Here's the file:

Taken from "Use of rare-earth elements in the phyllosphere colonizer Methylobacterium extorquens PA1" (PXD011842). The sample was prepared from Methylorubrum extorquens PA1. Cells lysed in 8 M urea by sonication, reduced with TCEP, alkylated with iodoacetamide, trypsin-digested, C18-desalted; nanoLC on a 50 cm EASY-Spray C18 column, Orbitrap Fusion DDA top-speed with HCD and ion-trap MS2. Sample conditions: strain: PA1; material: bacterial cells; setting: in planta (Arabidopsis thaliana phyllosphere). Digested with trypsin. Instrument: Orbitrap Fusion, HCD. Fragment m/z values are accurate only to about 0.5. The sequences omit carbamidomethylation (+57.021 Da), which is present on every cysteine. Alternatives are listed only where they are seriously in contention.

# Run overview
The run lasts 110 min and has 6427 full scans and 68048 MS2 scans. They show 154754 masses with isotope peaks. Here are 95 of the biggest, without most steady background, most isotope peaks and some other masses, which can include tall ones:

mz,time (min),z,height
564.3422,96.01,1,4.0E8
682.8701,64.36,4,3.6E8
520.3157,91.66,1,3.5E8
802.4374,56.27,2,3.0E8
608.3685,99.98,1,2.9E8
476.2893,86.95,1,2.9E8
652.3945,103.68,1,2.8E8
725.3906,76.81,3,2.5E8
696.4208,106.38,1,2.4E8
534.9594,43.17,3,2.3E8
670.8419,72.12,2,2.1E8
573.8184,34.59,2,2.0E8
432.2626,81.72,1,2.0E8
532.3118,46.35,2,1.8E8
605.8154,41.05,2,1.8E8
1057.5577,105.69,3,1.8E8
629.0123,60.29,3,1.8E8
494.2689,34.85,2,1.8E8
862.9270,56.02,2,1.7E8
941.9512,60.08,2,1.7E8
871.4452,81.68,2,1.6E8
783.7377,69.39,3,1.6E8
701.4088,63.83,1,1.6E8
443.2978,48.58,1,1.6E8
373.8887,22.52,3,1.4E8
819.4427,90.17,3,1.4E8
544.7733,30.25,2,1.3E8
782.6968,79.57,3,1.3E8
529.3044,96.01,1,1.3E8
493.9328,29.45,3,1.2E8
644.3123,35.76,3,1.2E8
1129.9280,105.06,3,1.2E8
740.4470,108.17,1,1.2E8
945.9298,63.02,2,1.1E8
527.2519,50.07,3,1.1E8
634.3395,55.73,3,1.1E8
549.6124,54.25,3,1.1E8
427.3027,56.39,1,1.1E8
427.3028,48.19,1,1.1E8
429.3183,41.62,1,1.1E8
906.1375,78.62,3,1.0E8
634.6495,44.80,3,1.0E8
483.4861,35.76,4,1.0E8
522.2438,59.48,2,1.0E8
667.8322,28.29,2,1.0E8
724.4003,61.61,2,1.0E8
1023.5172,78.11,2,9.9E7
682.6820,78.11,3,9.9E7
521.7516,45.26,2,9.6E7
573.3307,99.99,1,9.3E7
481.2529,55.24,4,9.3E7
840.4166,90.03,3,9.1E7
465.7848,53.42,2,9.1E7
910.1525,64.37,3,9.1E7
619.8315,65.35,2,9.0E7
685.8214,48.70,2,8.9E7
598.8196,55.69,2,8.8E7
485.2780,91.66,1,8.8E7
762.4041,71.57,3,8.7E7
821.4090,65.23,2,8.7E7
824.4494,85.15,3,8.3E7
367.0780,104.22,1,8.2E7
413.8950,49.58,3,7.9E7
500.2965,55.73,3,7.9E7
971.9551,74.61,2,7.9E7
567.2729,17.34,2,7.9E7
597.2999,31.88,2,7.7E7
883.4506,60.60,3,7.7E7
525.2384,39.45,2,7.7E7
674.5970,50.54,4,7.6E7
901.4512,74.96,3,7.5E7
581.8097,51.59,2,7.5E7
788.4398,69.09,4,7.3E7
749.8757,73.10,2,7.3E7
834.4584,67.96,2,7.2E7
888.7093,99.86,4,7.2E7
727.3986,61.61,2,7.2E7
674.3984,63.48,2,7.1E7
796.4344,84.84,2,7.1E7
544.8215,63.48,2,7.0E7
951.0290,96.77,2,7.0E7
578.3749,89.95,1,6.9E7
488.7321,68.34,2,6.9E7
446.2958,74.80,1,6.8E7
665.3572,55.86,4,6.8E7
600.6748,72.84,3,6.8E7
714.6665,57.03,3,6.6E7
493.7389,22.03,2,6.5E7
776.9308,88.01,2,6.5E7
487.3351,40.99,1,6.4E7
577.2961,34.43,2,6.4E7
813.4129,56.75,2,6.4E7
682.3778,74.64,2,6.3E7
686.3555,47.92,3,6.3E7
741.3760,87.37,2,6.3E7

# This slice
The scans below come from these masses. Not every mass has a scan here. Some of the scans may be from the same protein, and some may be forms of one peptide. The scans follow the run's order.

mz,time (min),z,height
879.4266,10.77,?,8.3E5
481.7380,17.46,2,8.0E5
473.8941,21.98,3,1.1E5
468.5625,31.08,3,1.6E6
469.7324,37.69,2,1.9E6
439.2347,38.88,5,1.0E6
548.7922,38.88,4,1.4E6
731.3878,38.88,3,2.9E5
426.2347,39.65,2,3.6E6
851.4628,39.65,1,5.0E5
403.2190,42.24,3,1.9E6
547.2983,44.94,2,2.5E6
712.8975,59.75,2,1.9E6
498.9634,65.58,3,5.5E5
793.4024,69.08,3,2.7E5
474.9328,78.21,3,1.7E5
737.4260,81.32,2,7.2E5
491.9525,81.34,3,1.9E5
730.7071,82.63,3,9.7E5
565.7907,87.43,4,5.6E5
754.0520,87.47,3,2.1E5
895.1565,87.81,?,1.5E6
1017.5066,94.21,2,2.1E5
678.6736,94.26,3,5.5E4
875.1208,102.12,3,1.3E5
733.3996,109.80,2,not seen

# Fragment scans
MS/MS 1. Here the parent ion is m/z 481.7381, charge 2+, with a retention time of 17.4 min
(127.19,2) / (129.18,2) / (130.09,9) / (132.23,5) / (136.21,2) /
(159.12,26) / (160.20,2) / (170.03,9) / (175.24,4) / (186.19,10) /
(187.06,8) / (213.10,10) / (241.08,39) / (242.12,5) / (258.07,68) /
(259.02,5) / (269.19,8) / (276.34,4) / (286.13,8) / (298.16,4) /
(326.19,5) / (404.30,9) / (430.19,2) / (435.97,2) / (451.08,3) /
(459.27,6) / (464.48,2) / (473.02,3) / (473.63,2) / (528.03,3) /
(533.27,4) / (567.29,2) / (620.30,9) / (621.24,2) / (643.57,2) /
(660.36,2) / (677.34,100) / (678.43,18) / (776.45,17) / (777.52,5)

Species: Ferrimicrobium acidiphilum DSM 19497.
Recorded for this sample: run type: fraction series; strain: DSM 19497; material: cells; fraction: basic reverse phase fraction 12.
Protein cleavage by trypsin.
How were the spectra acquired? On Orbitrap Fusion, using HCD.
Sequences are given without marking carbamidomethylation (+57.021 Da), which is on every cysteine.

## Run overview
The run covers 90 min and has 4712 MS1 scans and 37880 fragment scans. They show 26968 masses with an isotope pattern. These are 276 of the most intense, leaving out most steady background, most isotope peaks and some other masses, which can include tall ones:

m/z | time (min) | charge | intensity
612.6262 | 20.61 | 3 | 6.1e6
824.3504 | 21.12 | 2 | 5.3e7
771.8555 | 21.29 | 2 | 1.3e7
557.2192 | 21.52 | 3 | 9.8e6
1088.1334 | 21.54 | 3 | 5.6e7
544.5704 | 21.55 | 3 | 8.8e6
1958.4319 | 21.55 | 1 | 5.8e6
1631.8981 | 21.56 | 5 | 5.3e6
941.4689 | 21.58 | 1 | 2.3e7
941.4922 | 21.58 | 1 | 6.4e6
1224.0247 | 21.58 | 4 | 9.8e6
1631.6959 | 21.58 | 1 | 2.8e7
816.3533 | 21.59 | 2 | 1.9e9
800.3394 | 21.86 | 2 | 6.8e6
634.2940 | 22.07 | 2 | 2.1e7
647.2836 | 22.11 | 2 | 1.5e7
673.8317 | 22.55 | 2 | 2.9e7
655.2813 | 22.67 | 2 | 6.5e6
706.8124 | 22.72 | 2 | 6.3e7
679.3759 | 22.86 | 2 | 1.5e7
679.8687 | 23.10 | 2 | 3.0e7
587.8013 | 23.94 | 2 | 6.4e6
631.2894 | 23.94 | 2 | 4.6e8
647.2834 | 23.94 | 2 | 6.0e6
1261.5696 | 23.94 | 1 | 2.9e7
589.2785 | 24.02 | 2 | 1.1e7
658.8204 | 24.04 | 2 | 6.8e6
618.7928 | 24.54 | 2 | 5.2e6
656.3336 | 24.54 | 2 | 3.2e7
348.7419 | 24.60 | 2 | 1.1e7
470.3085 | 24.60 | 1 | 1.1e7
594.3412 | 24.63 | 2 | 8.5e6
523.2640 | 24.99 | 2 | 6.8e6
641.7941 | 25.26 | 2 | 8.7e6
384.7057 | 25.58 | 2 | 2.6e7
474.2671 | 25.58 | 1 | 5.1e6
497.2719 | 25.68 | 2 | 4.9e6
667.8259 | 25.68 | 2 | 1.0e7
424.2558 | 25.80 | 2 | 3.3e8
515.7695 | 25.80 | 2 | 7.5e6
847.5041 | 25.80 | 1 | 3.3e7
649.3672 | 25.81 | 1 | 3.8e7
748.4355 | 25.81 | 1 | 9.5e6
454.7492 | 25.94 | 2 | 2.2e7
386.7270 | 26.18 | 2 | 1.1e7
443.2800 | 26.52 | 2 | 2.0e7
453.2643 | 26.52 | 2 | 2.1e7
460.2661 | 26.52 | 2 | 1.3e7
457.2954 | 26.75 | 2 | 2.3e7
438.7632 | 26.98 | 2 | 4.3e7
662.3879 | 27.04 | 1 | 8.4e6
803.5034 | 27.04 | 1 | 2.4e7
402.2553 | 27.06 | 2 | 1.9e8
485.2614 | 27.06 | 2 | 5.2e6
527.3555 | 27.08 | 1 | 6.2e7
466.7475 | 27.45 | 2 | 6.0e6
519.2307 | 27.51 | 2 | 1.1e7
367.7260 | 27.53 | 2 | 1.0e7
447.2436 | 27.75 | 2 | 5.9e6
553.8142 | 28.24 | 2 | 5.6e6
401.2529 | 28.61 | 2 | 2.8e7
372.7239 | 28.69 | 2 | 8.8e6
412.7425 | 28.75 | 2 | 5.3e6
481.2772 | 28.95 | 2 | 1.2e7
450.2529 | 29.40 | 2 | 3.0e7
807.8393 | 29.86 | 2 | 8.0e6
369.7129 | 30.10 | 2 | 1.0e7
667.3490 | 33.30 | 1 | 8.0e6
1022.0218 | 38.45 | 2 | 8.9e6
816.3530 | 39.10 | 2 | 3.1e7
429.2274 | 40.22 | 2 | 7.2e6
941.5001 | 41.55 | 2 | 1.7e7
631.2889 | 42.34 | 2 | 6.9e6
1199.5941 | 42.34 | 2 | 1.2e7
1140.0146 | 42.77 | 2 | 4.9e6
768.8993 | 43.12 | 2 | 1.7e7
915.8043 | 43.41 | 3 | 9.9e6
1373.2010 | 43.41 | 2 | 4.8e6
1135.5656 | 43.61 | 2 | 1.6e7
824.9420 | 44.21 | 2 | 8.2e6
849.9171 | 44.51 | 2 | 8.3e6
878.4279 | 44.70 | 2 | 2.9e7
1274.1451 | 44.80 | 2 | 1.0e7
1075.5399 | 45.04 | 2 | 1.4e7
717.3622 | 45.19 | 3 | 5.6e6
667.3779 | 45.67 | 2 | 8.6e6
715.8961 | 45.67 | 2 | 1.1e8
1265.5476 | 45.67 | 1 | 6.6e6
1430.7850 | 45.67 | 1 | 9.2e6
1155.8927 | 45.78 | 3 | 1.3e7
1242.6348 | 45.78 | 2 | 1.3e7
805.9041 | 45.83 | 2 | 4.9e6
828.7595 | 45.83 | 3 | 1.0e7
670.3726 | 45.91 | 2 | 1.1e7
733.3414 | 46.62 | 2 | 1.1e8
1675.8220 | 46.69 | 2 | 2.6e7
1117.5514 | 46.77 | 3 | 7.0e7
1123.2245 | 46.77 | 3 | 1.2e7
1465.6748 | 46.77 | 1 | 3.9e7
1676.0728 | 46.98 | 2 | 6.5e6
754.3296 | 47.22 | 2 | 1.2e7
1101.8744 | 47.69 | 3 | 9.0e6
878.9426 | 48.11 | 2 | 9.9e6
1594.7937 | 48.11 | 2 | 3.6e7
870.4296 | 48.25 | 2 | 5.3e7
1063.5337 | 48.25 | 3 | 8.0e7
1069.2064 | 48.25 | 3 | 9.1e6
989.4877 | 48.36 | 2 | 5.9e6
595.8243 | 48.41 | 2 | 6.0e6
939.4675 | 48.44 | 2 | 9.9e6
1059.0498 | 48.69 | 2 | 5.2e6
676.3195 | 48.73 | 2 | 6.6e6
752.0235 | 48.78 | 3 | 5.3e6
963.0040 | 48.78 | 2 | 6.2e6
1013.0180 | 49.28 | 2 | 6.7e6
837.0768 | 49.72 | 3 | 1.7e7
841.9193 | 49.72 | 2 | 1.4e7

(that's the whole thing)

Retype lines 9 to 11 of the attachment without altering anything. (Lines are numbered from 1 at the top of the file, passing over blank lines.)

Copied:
608.3685,99.98,1,2.9E8
476.2893,86.95,1,2.9E8
652.3945,103.68,1,2.8E8